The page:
News

Print
RSS

DTs Jenkins and Taylor are interior options

Posted Feb 8, 2011

The Bills’ needs on the defensive side of the ball this offseason are simple. They begin and end with stopping the run. After finishing last in the league and allowing almost 170 rushing yards per game Buffalo needs to add talent and beef to their front seven. Two possible options made their presence felt at the Senior Bowl.

Playing on Chan Gailey’s South Team, Clemson defensive tackle Jarvis Jenkins and Baylor DT Phil Taylor made their presence felt early and often during the week of practices. They also became fast friends lined up next to one another on the South Team’s defensive front.

“We established a relationship and held each other accountable and trusting each other and pushing the pocket to make it easier for the ends and the linebackers,” said Jenkins. “That’s what me and Phil (Taylor) are doing.”

“Yeah we’re real cool now,” said Taylor.

The two interior defensive linemen were so dominant inside in the Senior Bowl that the North Team’s average yards per carry was zero. The North Team had 19 carries and gained just 34 yards (1.8 avg.), but they also lost 34 yards in the game to finish with a net total of zero.

A pair of sacks accounted for a loss of 21 of those yards, but even if you remove the two sack plays, the North Team had 17 carries for 28 yards (1.65 avg.).

 Though the two run stuffers weren’t in on a lot of tackles, Jenkins and Taylor forced run plays wide allowing the linebackers to clean things up on the edges or disrupted the blocking schemes altogether.

“I was just going out there to compete,” said Taylor. “The guys out there are the best in the country and the best on their team and I’m just wanted to show what I could do.”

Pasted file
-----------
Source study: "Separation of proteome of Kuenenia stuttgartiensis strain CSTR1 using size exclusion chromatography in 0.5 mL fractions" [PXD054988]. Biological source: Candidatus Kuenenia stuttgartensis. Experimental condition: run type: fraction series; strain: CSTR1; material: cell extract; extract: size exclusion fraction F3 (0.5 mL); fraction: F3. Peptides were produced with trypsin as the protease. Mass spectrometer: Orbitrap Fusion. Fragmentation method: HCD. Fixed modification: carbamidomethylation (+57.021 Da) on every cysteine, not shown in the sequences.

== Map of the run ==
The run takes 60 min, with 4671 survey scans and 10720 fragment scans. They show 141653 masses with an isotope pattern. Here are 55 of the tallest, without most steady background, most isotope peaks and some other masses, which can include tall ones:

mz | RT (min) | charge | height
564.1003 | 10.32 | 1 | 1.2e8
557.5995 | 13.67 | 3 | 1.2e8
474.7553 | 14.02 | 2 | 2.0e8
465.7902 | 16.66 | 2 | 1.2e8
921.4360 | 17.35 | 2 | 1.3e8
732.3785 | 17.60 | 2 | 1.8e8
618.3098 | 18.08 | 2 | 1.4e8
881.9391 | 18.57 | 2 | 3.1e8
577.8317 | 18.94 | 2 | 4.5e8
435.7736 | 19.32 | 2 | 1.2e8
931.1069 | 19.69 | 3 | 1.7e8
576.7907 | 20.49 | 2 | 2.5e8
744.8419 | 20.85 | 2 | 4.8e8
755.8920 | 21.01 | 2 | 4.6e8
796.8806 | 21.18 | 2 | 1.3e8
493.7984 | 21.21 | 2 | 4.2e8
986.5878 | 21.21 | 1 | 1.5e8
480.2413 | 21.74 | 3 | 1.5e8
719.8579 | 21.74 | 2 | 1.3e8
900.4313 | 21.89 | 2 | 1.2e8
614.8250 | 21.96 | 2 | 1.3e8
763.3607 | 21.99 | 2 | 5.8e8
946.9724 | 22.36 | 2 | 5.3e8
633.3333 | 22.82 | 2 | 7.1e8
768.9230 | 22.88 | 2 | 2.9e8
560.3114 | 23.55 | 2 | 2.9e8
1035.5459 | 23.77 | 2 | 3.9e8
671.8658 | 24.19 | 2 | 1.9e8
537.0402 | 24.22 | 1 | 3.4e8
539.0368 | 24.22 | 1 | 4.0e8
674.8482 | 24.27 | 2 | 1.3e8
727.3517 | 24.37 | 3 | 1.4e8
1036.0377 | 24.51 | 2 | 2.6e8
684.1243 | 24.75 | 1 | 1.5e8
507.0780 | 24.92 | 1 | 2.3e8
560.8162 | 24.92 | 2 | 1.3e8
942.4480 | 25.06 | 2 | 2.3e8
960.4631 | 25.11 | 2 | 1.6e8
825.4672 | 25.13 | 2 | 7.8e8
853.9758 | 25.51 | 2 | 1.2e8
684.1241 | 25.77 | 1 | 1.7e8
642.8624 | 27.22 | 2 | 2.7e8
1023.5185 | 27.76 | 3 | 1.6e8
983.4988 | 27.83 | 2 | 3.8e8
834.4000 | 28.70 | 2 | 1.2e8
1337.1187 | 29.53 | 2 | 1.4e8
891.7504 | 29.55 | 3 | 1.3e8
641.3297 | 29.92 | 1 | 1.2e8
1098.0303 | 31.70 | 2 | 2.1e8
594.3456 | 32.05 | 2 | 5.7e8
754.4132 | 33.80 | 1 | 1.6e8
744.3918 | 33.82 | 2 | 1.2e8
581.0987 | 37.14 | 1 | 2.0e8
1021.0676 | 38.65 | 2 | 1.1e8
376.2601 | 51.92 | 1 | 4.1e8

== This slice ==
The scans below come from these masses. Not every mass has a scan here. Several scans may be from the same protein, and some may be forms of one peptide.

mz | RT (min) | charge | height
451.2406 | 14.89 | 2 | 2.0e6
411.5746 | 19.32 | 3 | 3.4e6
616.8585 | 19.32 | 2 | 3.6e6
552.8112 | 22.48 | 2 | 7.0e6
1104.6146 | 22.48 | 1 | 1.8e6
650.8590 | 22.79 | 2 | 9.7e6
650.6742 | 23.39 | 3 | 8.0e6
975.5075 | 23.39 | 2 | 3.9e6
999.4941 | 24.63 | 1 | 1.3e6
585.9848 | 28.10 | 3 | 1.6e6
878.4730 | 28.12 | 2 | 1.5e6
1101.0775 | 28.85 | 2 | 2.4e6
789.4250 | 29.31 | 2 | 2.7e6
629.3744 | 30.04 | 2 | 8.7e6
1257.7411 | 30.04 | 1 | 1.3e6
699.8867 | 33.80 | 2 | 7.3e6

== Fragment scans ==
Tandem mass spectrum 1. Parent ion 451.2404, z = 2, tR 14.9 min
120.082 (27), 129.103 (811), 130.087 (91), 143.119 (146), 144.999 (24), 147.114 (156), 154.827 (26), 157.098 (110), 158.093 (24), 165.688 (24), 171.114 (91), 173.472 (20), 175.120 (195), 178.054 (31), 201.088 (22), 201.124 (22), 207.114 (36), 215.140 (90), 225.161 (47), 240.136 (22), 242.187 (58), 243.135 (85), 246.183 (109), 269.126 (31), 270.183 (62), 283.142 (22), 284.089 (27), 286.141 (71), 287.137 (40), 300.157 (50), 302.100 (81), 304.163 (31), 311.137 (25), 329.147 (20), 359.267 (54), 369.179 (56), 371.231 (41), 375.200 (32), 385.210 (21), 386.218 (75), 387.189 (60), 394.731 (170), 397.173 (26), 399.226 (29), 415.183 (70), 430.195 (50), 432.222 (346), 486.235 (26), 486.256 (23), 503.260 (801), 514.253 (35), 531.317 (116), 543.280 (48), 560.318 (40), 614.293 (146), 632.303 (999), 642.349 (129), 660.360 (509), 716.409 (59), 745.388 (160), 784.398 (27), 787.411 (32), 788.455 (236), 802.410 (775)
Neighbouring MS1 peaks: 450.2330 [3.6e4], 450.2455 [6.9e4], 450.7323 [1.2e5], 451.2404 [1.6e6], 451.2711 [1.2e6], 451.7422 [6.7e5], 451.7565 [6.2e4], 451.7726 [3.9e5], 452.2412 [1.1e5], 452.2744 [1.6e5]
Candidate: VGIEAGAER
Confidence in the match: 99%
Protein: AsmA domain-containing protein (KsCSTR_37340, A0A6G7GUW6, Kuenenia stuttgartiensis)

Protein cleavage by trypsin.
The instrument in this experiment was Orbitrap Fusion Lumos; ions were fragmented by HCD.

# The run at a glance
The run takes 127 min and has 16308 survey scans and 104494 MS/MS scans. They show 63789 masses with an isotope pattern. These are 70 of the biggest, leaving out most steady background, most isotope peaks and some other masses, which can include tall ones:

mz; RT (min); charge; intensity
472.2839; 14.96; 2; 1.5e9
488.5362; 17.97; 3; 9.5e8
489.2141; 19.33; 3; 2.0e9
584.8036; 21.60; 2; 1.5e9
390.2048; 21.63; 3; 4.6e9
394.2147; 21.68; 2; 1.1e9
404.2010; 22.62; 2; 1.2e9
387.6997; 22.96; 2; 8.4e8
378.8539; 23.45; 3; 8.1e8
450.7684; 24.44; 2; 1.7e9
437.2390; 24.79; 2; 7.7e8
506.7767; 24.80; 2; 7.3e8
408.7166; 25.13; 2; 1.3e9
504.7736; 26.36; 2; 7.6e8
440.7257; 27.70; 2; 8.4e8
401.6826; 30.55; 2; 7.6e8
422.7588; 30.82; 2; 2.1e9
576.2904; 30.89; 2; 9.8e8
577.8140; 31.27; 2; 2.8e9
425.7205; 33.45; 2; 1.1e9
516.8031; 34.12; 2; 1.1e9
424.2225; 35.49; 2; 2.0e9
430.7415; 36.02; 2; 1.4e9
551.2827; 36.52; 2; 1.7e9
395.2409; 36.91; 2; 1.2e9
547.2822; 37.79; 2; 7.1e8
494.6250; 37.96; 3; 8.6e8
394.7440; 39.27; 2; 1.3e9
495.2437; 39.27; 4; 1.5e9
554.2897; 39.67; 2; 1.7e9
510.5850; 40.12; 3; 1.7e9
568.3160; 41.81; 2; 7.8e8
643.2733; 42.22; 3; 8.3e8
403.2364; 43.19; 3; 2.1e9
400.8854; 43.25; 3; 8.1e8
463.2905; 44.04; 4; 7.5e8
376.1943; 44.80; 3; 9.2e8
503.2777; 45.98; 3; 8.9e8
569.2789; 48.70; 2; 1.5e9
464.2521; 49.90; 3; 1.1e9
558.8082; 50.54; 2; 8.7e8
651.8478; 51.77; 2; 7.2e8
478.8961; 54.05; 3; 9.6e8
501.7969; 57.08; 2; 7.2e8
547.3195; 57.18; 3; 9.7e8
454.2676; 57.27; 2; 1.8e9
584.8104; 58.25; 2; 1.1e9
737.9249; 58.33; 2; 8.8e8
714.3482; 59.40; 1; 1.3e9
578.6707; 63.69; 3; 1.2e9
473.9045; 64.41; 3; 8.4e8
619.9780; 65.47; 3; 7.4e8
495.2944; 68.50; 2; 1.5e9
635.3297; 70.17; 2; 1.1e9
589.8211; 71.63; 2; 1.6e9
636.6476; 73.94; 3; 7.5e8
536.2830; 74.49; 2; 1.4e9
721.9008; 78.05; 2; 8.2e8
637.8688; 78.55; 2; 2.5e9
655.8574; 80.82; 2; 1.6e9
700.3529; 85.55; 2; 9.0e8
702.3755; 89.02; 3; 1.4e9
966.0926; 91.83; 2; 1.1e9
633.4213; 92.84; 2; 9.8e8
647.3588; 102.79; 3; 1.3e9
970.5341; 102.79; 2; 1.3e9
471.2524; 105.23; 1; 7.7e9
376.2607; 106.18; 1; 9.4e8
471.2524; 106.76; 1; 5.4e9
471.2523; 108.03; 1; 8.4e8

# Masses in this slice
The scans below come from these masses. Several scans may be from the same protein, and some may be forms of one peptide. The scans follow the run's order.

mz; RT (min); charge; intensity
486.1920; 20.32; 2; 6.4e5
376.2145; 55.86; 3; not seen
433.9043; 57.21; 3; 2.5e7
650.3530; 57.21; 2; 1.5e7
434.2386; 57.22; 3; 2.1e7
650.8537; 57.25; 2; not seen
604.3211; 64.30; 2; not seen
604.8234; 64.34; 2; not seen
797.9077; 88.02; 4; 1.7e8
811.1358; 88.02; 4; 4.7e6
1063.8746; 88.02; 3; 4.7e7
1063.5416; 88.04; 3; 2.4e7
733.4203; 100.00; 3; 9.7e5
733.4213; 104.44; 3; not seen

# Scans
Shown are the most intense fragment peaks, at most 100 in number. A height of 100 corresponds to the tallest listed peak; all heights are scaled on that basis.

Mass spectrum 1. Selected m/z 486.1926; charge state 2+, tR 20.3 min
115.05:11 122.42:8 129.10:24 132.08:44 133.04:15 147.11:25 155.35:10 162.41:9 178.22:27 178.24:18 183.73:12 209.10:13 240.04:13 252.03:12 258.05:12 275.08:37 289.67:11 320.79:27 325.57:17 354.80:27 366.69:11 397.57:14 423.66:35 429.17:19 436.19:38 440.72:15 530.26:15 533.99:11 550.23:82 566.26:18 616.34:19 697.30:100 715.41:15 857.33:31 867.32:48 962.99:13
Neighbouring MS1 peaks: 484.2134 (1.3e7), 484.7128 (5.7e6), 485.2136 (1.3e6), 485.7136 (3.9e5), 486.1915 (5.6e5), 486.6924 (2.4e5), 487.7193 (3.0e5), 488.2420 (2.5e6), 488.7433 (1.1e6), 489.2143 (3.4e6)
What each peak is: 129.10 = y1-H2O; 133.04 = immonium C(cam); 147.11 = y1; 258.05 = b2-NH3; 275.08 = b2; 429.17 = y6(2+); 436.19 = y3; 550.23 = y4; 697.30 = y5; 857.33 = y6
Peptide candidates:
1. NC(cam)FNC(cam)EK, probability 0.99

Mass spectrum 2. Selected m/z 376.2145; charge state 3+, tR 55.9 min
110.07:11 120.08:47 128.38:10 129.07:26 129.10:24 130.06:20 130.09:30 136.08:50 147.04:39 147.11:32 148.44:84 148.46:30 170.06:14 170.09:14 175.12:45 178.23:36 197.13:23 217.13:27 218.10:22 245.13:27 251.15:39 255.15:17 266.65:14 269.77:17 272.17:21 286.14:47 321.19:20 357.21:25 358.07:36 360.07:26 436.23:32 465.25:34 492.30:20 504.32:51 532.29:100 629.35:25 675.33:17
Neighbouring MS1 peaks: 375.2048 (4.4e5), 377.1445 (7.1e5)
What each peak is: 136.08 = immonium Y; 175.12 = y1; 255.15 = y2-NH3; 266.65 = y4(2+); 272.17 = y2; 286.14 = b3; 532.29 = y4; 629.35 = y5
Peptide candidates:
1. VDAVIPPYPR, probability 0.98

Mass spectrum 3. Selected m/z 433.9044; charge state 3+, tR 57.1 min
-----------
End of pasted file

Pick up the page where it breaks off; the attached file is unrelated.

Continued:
“I don’t mind the dirty work, as long as we’re winning that’s all that matters,” said Jenkins whose only tackle went for a loss. “As long as we’re winning games I’m happy.”

Gailey’s South Team won handily (24-10) as his defense had the North Team’s ground game stymied all day. For Jenkins he’s accustomed to freeing up teammates to make plays. He did it for three years with teammate and top rated pass rusher Da’Quan Bowers at Clemson.

“I got the recognition I deserved for pushing the pocket and getting him single blocks,” said Jenkins. “People notice that stuff. When a guy has 17 sacks you wonder how does a guy like Da’Quan get single-teamed and you analyze the whole defensive line and you see that the two inside guys are causing the single blocks. I get good recognition. I’m not the kind of guy that likes attention, but if you give me attention I’m going to take it.”

Jenkins (6’4”, 309) was widely considered a late second or early third-round prospect, but his week in Mobile likely boosted his draft stock heading into the NFL Combine.

Much the same can be said for Taylor, who along with Cal’s Cameron Jordan was one of the two most dominant defensive linemen at the Senior Bowl.

“He’s probably not the most high profile guy that’s ever walked down the pike,” said Gailey. “He’s a force. I know that. He did a good job and worked hard. It’s a lot of fun to watch those guys play and see what they can do.”

Taylor (6’3 ½”, 337), whose background will require some further examination after a transfer from Penn State to Baylor, is forecast as a second-round pick. He was allegedly a part of a fraternity fight that got him suspended and eventually dismissed from the football team. Provided the questions on him are answered he could be closer to the top of that round than the bottom.

“It wasn’t that big of a deal,” said Taylor. “I let some things slip past me, but when I got down to Baylor I made it right.”

After a senior season in which he had 62 tackles, including seven for loss, a pair of sacks and a forced fumble, Taylor should convince NFL teams that he can be a run stuffing answer.

“It’s all about showing them what I can do,” said Taylor. “And how great a player I am.”

Knowing Buffalo’s desire to add reinforcements to their defensive line it wouldn’t be surprising if each of the big men got long looks from the Bills.

“Obviously you’ve got to have a big nose tackle,” said Bills GM Buddy Nix. “We drafted one last year. We’re happy with (Torell) Troup. We’re happy with (Alex) Carrington. We just need a couple of more now.”